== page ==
The rise of a drinking culture at Chinese social gatherings, along with increased disposable income among younger consumers, are set to drive the Chinese spirits market through a CAGR of 15 percent over 2016-21, according to data released by GlobalData. According to its latest report, the market is expected to reach over $450 billion by 2021 from $205 billion in 2016.

In 2016, the Chinese spirits market held 32.8 percent of the global volume share and 52.3 percent of the Asia-Pacific regional volume share – and it is projected to reach 46.9 percent and 66.2 percent respectively by 2021. The volume of spirits consumption is expected to rise from 8.4 billion litres in 2016 to 16.9 billion litres in 2021, growing at a CAGR of 15 percent.

China’s younger consumer base that drink on social occasions and the country’s increasing number of female drinkers will play a key role in the years to come for the Chinese spirits market. Per capita spirits consumption in the country was pegged at 7.3 litres in 2016, nearly a full litre over the global average of 6.4 litres and 6.2 litres in the Asia-Pacific region. China’s per capita spirits consumption is set to rise to 14.4 litres by 2021, according to the report.

“The country’s GDP has grown at a rate of around 7–8 percent in the last few years, which has increased disposable income, especially in more cosmopolitan urban areas,” explained GlobalData analyst Ryan Whittaker. “With more dispensable income, these Chinese consumers love to spend on social occasions, especially on drink.”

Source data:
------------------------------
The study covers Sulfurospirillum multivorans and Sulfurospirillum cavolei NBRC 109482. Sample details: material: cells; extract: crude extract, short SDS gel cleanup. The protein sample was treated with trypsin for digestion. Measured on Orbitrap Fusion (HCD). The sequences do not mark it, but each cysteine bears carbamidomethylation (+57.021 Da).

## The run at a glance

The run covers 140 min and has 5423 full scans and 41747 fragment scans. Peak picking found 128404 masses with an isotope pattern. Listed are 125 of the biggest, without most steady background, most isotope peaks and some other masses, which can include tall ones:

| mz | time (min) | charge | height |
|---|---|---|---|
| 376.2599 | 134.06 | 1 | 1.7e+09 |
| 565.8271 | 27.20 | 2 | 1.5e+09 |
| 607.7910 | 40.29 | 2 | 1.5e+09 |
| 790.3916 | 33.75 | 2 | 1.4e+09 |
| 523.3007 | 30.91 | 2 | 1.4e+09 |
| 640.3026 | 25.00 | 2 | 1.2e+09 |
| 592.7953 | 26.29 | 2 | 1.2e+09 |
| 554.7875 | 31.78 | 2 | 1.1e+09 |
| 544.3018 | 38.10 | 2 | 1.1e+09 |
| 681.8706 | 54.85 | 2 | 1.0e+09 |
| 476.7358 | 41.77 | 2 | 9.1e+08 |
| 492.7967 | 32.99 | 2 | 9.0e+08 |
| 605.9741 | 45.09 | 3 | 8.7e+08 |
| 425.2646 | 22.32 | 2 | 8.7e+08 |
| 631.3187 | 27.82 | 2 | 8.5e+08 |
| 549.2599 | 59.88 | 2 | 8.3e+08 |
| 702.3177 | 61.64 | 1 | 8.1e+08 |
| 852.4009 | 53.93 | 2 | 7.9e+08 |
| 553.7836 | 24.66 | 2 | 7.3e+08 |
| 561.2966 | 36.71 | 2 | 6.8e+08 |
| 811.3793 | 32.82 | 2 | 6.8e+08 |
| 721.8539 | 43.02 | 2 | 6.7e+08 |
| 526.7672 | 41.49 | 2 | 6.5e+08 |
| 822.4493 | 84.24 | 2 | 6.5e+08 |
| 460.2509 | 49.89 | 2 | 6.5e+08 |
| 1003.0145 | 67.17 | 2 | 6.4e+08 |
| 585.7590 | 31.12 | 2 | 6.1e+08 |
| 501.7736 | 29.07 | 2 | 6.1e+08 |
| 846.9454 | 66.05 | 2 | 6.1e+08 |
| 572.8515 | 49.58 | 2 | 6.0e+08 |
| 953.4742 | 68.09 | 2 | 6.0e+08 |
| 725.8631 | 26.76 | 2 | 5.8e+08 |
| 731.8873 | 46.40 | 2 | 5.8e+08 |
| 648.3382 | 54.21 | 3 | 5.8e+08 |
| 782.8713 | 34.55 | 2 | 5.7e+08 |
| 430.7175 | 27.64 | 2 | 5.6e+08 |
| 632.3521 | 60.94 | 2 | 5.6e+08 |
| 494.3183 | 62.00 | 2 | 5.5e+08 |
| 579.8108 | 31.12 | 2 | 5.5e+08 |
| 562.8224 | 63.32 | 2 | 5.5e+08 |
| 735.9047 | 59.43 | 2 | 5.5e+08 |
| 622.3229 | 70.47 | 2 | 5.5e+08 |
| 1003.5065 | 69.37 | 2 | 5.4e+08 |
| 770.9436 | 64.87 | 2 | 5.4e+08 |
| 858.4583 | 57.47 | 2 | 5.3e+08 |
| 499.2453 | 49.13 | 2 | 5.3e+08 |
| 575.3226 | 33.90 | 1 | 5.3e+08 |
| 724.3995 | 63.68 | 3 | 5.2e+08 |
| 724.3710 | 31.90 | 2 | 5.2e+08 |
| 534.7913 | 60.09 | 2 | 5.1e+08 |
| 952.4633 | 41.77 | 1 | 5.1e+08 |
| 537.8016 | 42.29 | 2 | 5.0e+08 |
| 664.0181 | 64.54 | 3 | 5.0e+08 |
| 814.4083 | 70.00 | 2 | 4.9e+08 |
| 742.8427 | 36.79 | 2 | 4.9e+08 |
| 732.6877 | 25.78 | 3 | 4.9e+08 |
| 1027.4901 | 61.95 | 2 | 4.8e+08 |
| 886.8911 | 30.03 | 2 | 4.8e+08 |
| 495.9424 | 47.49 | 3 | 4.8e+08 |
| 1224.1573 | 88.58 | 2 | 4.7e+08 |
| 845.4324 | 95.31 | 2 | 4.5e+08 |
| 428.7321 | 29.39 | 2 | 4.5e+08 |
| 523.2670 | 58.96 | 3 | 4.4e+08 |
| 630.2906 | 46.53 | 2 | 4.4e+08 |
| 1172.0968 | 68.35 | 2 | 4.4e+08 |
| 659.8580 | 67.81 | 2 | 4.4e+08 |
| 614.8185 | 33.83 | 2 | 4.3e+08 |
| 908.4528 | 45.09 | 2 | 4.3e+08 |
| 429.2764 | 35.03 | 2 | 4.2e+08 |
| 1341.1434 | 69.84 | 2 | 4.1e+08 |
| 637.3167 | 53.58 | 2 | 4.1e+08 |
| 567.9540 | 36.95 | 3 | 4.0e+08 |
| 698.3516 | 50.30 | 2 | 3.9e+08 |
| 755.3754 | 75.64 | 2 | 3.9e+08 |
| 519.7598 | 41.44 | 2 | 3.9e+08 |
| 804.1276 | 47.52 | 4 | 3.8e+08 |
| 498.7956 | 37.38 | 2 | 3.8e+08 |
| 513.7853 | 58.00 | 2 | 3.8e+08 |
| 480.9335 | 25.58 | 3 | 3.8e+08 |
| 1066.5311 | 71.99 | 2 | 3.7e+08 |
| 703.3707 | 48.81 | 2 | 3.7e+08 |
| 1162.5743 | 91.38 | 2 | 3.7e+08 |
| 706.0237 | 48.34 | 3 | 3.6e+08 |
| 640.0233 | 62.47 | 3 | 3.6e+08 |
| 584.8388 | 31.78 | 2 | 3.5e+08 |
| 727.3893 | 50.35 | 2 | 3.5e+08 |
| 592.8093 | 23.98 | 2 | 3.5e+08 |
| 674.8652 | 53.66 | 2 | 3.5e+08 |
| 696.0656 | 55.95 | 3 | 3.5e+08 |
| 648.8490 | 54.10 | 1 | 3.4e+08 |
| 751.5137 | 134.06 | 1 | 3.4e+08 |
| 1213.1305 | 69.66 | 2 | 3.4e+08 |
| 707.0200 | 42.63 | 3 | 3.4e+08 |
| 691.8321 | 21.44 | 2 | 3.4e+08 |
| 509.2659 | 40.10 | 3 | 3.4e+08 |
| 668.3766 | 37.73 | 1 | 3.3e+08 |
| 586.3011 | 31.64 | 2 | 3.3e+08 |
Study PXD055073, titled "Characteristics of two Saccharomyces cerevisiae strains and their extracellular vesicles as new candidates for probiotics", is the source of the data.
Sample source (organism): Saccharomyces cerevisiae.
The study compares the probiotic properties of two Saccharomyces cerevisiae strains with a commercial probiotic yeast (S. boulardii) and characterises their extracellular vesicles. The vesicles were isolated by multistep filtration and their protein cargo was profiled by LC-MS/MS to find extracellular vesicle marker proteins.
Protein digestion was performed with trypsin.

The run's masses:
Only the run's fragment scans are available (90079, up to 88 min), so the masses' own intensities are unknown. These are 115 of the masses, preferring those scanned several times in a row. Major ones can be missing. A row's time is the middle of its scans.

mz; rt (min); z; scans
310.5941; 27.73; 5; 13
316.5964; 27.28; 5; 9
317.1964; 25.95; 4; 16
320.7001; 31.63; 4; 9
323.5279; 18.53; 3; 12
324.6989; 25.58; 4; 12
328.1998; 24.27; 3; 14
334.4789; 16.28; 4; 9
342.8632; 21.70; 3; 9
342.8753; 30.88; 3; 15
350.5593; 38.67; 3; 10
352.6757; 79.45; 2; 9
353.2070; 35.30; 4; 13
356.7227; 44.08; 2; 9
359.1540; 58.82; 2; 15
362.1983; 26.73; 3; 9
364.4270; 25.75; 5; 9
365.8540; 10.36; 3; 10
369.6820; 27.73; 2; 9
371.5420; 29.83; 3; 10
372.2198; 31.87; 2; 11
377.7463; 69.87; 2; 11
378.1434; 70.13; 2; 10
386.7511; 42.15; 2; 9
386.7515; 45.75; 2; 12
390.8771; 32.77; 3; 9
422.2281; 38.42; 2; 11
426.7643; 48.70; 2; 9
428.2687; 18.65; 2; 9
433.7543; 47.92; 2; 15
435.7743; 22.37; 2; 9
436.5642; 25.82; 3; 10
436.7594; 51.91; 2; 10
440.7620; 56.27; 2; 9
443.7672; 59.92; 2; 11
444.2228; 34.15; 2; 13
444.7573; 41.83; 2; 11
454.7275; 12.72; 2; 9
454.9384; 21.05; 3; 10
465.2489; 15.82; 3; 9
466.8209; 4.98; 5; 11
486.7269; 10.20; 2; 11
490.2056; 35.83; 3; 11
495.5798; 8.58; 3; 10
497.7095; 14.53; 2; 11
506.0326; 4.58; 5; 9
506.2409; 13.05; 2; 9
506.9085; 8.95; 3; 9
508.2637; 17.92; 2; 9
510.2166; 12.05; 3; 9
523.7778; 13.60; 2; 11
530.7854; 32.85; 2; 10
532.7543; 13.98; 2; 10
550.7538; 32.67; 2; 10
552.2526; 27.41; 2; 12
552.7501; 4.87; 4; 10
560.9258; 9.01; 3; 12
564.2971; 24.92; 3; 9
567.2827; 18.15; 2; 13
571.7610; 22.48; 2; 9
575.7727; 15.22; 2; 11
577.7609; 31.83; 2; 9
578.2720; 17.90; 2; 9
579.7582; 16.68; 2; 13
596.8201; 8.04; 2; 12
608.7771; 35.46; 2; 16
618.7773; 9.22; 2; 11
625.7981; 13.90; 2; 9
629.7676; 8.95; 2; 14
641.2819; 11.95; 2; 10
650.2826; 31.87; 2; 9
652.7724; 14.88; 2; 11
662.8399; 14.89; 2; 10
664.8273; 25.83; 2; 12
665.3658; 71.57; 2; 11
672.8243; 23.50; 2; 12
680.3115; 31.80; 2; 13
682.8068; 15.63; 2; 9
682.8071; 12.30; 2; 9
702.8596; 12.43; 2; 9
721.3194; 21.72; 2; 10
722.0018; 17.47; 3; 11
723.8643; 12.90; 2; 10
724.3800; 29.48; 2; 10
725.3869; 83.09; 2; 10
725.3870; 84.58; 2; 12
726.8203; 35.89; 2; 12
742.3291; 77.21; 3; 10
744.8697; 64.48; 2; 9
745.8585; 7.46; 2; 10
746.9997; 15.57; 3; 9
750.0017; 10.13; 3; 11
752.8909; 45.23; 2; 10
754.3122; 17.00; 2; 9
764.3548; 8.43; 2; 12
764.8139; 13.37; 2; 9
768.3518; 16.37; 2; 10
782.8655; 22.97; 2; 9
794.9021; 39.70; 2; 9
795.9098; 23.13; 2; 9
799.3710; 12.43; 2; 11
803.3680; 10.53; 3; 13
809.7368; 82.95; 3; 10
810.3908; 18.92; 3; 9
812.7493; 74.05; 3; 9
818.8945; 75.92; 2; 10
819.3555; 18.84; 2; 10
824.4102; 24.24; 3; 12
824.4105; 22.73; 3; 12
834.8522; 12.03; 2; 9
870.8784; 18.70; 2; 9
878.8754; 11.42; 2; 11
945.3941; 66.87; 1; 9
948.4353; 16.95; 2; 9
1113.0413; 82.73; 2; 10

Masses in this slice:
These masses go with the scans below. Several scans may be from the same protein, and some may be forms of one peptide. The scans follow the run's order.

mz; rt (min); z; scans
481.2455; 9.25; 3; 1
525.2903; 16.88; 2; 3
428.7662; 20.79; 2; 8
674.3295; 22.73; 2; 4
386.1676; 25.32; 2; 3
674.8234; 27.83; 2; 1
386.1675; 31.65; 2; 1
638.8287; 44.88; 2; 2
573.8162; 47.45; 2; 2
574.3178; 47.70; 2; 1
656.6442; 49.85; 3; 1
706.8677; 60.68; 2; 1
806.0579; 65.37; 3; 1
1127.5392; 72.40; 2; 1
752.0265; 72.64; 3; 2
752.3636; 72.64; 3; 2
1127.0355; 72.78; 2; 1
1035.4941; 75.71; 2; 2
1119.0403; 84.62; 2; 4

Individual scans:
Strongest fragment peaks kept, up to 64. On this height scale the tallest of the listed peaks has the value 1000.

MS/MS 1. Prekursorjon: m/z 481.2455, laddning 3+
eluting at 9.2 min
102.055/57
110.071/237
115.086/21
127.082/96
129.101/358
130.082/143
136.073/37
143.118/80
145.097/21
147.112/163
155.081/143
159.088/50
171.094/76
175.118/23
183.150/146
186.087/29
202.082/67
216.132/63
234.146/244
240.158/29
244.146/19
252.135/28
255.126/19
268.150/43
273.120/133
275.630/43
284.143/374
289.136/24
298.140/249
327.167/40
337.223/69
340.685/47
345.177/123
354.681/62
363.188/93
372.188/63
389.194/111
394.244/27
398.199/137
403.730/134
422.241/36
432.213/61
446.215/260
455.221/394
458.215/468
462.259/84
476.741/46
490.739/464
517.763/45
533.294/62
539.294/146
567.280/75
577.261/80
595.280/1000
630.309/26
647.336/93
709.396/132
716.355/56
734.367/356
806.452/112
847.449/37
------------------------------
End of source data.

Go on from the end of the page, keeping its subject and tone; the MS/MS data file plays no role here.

Specialty spirits are Chinese drinkers’ favourite category compared to other sprit types; it accounted for 94.2 percent and 98.2 percent in terms of value and volume respectively in 2016. This large size is caused by the large amount of locally produced and China-specific spirits. The category, worth $193.3 billion in 2016, is set to grow further at 15.1 percent per year, dominating the overall spirits market to 2021. Brandy was second in the market with a 3.9 percent value share and a 0.9 percent volume share, followed by whisky, vodka, gin and genever, tequila and mezcal, liqueurs and rum. Of these trailing category, tequila and mezcal demonstrates the most notable signs of potential growth ahead, according to the report.

“While the tequila and mezcal category is at the bottom in terms of value and volume, it will witness the fastest growth, rising at 21.6 percent over 2016–2021,” added Whittaker.

In 2016, every six in ten spirits consumers were male in China. Consumption was high among consumers with tertiary education, who accounted for 75.6 percent of the total, followed by 17.3 percent consumers with post-secondary education. In terms of geography, spirits consumption is mostly concentrated in urban China with a significant share of 97.5 percent.

“Rural China’s consumption is almost negligible in all categories except Specialty Spirits,” said Whittaker. “As the consumers were mostly from urban areas, hypermarkets and supermarkets emerged as the leading channel for spirits distribution in 2016, with a 54.4 percent share of volumes.”

Beijing Red Star Co. Ltd, Niu Lan Shan Distillery and Jiangsu Yanghe Group Co. Ltd are the market leaders in the spirits sector of China, according to the report.